Q: My son just graduated from college and moved into a basement apartment in the college town. Last week while visiting, I came across pipes in his pantry that were wrapped with deteriorating asbestos — powder and dust was all around and on the shelf. My son called the owner and it took her two weeks to get someone there to look at it. In addition, the oven coil does not work, the oven is filthy, the bathroom stinks, and the landlady won’t do anything.
My son has a year’s lease. Are these problems significant enough to enable him to get out of his lease and get his deposit back? It is difficult in a college town to be treated fairly when some college students give all college students a bad reputation. –Rona A.
A: If your son could go back to school, here’s one course I’d recommend he take: How to Be a Savvy Consumer (not that many colleges offer such practical classes!). The problems you describe should have been evident before your son signed the lease — if he had thoroughly examined the apartment. With the exception of the asbestos fibers, the complaint he has boils down to the fact that he’s rented a dump. While it’s poor form, at the very least, for landlords to offer dirty and unpleasant lodging, until those conditions make the rental unsafe, unlivable, or in violation of certain health and safety codes, there’s nothing illegal about it.
The presence of airborne asbestos fibers, however, raises the stakes somewhat. Asbestos is a known carcinogen: When the fibers break down and enter the air, inhaling them over time can cause lung cancer. Old asbestos is typically left alone until it begins to deteriorate; at that point, property owners either cover it up, or remove it using specially trained and licensed workers, who also dispose of it properly.
You don’t tell us how the asbestos issue turned out. Ideally, a competent contractor sized up the situation as constituting a health hazard, advised the owner on how to safely remove or encapsulate the asbestos, and that was that. There is no legal justification to break the lease here. But perhaps the visitor advised the owner to do nothing; or maybe the owner ripped out the insulation on his own, thus dispersing even more fibers and causing a potentially higher health risk. In that event, your son might have grounds to break the lease, arguing that the asbestos made the rental unfit for habitation.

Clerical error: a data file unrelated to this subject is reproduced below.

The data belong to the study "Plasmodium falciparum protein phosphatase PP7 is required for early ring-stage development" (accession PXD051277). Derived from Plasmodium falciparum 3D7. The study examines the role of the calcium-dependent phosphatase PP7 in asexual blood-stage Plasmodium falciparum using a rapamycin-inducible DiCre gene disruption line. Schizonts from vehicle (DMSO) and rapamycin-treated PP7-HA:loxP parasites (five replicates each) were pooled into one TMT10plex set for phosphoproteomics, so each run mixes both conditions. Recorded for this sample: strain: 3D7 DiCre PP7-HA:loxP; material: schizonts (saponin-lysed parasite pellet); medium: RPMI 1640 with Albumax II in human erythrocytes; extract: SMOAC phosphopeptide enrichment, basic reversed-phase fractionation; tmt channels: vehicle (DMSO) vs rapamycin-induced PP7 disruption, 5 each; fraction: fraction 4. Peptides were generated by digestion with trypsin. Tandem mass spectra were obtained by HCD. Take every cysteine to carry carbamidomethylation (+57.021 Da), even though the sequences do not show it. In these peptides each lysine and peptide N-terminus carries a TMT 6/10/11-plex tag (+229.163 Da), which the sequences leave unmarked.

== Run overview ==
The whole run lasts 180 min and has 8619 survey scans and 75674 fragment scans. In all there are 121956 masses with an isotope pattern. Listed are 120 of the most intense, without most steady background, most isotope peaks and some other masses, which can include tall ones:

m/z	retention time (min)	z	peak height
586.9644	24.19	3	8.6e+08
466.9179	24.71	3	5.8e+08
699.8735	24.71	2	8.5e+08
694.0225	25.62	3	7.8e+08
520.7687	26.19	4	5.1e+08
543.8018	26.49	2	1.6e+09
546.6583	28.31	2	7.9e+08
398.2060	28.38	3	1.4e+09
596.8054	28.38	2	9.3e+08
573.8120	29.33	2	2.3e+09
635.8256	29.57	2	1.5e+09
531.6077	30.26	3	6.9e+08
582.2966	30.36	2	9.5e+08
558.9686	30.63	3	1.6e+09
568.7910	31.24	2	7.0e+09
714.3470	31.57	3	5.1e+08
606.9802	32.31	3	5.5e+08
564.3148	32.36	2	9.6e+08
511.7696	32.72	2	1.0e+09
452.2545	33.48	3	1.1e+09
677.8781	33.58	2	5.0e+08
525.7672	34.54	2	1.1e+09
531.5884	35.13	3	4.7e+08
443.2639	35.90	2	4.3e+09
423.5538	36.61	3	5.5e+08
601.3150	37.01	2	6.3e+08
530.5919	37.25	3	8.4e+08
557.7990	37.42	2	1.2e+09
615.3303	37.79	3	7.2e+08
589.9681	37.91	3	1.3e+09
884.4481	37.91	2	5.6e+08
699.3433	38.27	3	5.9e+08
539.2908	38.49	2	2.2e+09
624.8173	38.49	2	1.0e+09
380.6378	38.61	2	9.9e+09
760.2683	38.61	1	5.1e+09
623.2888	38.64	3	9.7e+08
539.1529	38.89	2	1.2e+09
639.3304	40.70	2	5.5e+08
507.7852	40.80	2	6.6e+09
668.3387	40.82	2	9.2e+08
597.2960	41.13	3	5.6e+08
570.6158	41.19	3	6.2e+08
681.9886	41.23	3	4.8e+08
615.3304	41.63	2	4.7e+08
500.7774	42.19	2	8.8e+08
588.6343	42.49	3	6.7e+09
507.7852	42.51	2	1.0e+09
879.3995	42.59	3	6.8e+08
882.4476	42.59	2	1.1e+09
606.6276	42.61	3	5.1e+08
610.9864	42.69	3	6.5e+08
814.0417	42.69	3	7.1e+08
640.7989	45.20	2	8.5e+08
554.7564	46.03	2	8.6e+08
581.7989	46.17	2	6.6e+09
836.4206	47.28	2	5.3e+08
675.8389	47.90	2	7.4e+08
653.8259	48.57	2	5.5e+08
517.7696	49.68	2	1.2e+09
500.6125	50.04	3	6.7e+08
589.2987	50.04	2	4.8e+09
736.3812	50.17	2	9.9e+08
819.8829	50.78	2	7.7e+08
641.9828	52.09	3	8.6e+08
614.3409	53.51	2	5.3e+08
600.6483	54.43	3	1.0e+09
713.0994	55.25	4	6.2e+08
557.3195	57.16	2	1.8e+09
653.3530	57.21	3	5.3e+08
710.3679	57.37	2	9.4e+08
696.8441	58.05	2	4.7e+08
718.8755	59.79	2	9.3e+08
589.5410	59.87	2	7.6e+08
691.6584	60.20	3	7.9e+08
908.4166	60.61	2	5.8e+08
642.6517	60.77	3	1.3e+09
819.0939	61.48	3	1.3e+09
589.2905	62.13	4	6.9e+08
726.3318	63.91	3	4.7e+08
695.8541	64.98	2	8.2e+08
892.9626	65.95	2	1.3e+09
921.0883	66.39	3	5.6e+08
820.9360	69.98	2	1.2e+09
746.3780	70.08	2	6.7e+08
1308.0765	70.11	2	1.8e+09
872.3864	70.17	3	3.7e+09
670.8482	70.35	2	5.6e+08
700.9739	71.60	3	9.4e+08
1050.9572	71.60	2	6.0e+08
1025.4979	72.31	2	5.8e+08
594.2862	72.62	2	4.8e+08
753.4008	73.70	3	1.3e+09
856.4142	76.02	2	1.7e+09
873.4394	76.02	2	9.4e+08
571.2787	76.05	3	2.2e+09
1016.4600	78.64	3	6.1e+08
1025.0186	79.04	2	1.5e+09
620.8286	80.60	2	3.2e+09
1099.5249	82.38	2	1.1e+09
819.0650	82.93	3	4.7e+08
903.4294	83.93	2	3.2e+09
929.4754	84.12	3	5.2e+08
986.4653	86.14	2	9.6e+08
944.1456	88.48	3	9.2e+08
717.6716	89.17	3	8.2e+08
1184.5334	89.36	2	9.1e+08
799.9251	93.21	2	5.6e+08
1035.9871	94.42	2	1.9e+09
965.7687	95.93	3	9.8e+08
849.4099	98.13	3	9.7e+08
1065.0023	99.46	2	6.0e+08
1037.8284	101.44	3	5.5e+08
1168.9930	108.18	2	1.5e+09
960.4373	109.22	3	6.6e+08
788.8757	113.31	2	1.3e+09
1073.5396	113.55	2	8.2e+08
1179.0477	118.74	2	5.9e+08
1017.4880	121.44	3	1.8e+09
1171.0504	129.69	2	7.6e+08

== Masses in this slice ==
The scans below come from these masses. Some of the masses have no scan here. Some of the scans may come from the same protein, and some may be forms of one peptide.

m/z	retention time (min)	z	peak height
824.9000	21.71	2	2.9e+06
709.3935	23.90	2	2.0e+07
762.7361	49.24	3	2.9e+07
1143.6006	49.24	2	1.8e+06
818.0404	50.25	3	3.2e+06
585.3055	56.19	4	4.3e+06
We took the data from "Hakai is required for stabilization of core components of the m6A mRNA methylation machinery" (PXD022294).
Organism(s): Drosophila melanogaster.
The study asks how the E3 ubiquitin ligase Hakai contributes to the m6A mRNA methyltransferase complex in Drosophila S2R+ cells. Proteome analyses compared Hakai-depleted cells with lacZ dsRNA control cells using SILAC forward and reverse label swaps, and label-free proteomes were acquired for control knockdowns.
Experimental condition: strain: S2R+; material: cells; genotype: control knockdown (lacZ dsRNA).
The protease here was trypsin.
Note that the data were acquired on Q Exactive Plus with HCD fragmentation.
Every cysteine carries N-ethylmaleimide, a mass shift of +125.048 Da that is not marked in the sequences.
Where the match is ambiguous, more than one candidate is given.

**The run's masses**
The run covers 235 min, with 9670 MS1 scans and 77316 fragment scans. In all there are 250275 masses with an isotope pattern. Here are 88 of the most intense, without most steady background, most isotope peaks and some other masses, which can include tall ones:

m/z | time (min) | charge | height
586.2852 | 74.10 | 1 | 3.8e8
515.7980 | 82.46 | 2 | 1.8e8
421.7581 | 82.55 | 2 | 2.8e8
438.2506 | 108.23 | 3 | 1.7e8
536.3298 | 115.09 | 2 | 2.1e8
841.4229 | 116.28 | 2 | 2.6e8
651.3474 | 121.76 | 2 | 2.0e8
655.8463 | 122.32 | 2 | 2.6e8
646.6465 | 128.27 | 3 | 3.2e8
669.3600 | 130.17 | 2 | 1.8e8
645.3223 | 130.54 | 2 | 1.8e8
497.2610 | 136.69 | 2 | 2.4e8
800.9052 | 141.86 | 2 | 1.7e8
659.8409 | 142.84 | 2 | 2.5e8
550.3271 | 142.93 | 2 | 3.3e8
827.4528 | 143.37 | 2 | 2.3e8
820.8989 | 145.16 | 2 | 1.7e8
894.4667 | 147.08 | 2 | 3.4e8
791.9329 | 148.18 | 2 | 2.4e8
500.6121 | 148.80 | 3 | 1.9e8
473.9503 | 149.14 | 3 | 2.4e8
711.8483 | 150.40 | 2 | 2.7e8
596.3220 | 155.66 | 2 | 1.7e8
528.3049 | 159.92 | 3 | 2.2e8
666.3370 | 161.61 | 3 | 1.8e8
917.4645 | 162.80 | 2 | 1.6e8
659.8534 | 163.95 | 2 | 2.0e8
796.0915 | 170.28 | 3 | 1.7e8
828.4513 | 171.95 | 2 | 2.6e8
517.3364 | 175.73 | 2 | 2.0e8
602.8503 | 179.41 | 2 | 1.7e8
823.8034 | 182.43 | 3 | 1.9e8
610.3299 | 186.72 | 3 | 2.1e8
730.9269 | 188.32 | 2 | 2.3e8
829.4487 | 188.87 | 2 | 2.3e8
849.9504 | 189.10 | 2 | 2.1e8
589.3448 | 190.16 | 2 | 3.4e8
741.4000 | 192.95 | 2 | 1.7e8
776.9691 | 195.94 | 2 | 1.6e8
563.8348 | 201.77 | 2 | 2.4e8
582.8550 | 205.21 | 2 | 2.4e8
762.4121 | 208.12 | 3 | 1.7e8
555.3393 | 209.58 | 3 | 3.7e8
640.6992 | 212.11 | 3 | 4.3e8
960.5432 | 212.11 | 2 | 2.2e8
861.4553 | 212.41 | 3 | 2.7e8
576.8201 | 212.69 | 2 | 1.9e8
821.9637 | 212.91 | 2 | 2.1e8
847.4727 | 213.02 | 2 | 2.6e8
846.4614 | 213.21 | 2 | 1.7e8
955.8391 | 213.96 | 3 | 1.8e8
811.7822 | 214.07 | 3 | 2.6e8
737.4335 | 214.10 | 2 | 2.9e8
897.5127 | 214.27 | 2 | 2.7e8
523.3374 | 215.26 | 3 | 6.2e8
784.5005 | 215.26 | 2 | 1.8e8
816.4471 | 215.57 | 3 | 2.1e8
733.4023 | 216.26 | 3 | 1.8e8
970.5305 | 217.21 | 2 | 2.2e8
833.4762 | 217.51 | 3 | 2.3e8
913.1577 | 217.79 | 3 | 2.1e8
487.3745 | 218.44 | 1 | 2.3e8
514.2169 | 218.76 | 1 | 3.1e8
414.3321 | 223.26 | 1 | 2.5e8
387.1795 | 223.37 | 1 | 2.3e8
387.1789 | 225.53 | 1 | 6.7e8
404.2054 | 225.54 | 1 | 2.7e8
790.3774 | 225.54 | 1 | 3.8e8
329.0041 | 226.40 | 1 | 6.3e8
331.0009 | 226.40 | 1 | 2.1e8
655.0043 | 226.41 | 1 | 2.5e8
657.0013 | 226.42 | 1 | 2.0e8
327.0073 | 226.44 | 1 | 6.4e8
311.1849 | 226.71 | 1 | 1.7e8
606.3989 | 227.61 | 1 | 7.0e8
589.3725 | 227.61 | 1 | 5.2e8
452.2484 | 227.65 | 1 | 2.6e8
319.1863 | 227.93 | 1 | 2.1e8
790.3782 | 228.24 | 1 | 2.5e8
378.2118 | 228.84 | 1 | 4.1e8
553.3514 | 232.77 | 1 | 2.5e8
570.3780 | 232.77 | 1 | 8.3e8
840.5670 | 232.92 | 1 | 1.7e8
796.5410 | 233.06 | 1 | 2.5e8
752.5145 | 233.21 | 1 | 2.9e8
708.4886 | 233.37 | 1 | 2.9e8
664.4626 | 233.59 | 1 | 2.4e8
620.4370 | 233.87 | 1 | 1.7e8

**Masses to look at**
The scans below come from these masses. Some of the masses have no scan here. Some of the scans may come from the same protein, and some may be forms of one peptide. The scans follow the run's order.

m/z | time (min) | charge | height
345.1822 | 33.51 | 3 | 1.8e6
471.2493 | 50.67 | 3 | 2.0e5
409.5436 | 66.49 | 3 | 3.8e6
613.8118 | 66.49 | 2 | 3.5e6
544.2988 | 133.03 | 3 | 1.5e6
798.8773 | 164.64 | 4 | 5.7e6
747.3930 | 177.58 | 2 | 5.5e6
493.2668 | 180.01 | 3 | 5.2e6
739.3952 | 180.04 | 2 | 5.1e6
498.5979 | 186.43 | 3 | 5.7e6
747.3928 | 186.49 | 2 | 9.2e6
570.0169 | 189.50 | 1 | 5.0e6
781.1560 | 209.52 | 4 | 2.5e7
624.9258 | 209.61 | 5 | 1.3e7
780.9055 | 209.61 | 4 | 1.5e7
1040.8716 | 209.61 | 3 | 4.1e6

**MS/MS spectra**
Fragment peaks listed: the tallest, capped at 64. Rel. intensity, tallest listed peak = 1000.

Q: My neighbor in the duplex where I live recently moved out, leaving a total mess. His father came by to clean it up, but tossed a bunch of stuff behind our garage, onto the neighboring property. These neighbors are upset, and have asked my landlord to remove it, but he says he’s not responsible, and that they’ll have to take it up with the former tenant (or his father). Who is responsible for disposing of this trash? –Jennifer W.
A: Here’s an instance in which there is the legal answer, and then there is the smart answer. Let’s look at the legal answer first.
Your neighbors might have a hard time pinning the consequences of the careless behavior of the ex-tenant (or his father) on your landlord. Landlords aren’t automatically responsible for everything their tenants do — they become so only if, first of all, they owe a duty of care towards the person affected by their tenants’ actions. Other residents on the property clearly fall within this group, but whether a neighbor is someone whom the landlord must legally look out for is something a judge would have to decide. Second, in order to be even partially responsible for their tenants’ acts, landlords must know that the tenant is about to or has been misbehaving, have an opportunity to do something about it, and fail to take reasonable steps to prevent the harm. So, for example, if this tenant had been in the regular habit of disposing of unneeded household items by tossing them onto the neighbor’s property; if the neighbors complained to the landlord; and if the landlord didn’t take action (by warning the tenant to stop and evicting, if necessary, on the grounds of illegal activity — dumping items on another’s property), your neighbors could legally look to the landlord to cover the expense of cleaning up the debris. But that’s not what you’ve described here — it seems that the landlord had no knowledge of this dumping plan and could not have prevented it.
Now for the smart answer. Any landlord with an ounce of sense will realize that maintaining good relations with neighbors is very important. These people are the landlord’s eyes and ears as to what’s going on at the property, and can be invaluable as an early warning system if things go wrong. Prospective tenants will ask about the neighbors — "Are they nice?" — and it’s always a selling point to be able to truthfully say yes. Angry neighbors aren’t fun for anyone, and although it’s not the fault of future tenants that former ones took advantage, that won’t stop the neighbors from feeling hostile to the idea of yet another set of renters next door. The wise course is clear for your landlord: Clean up the mess, apologize to the neighbors, and consider a modest gift (a pair of movie tickets, a gift certificate to a nearby restaurant) to smooth the way. Think of it as marketing.
Janet Portman is an attorney and managing editor at Nolo. She specializes in landlord/tenant law and is co-author of "Every Landlord’s Legal Guide" and "Every Tenant’s Legal Guide." She can be reached at firstname.lastname@example.org.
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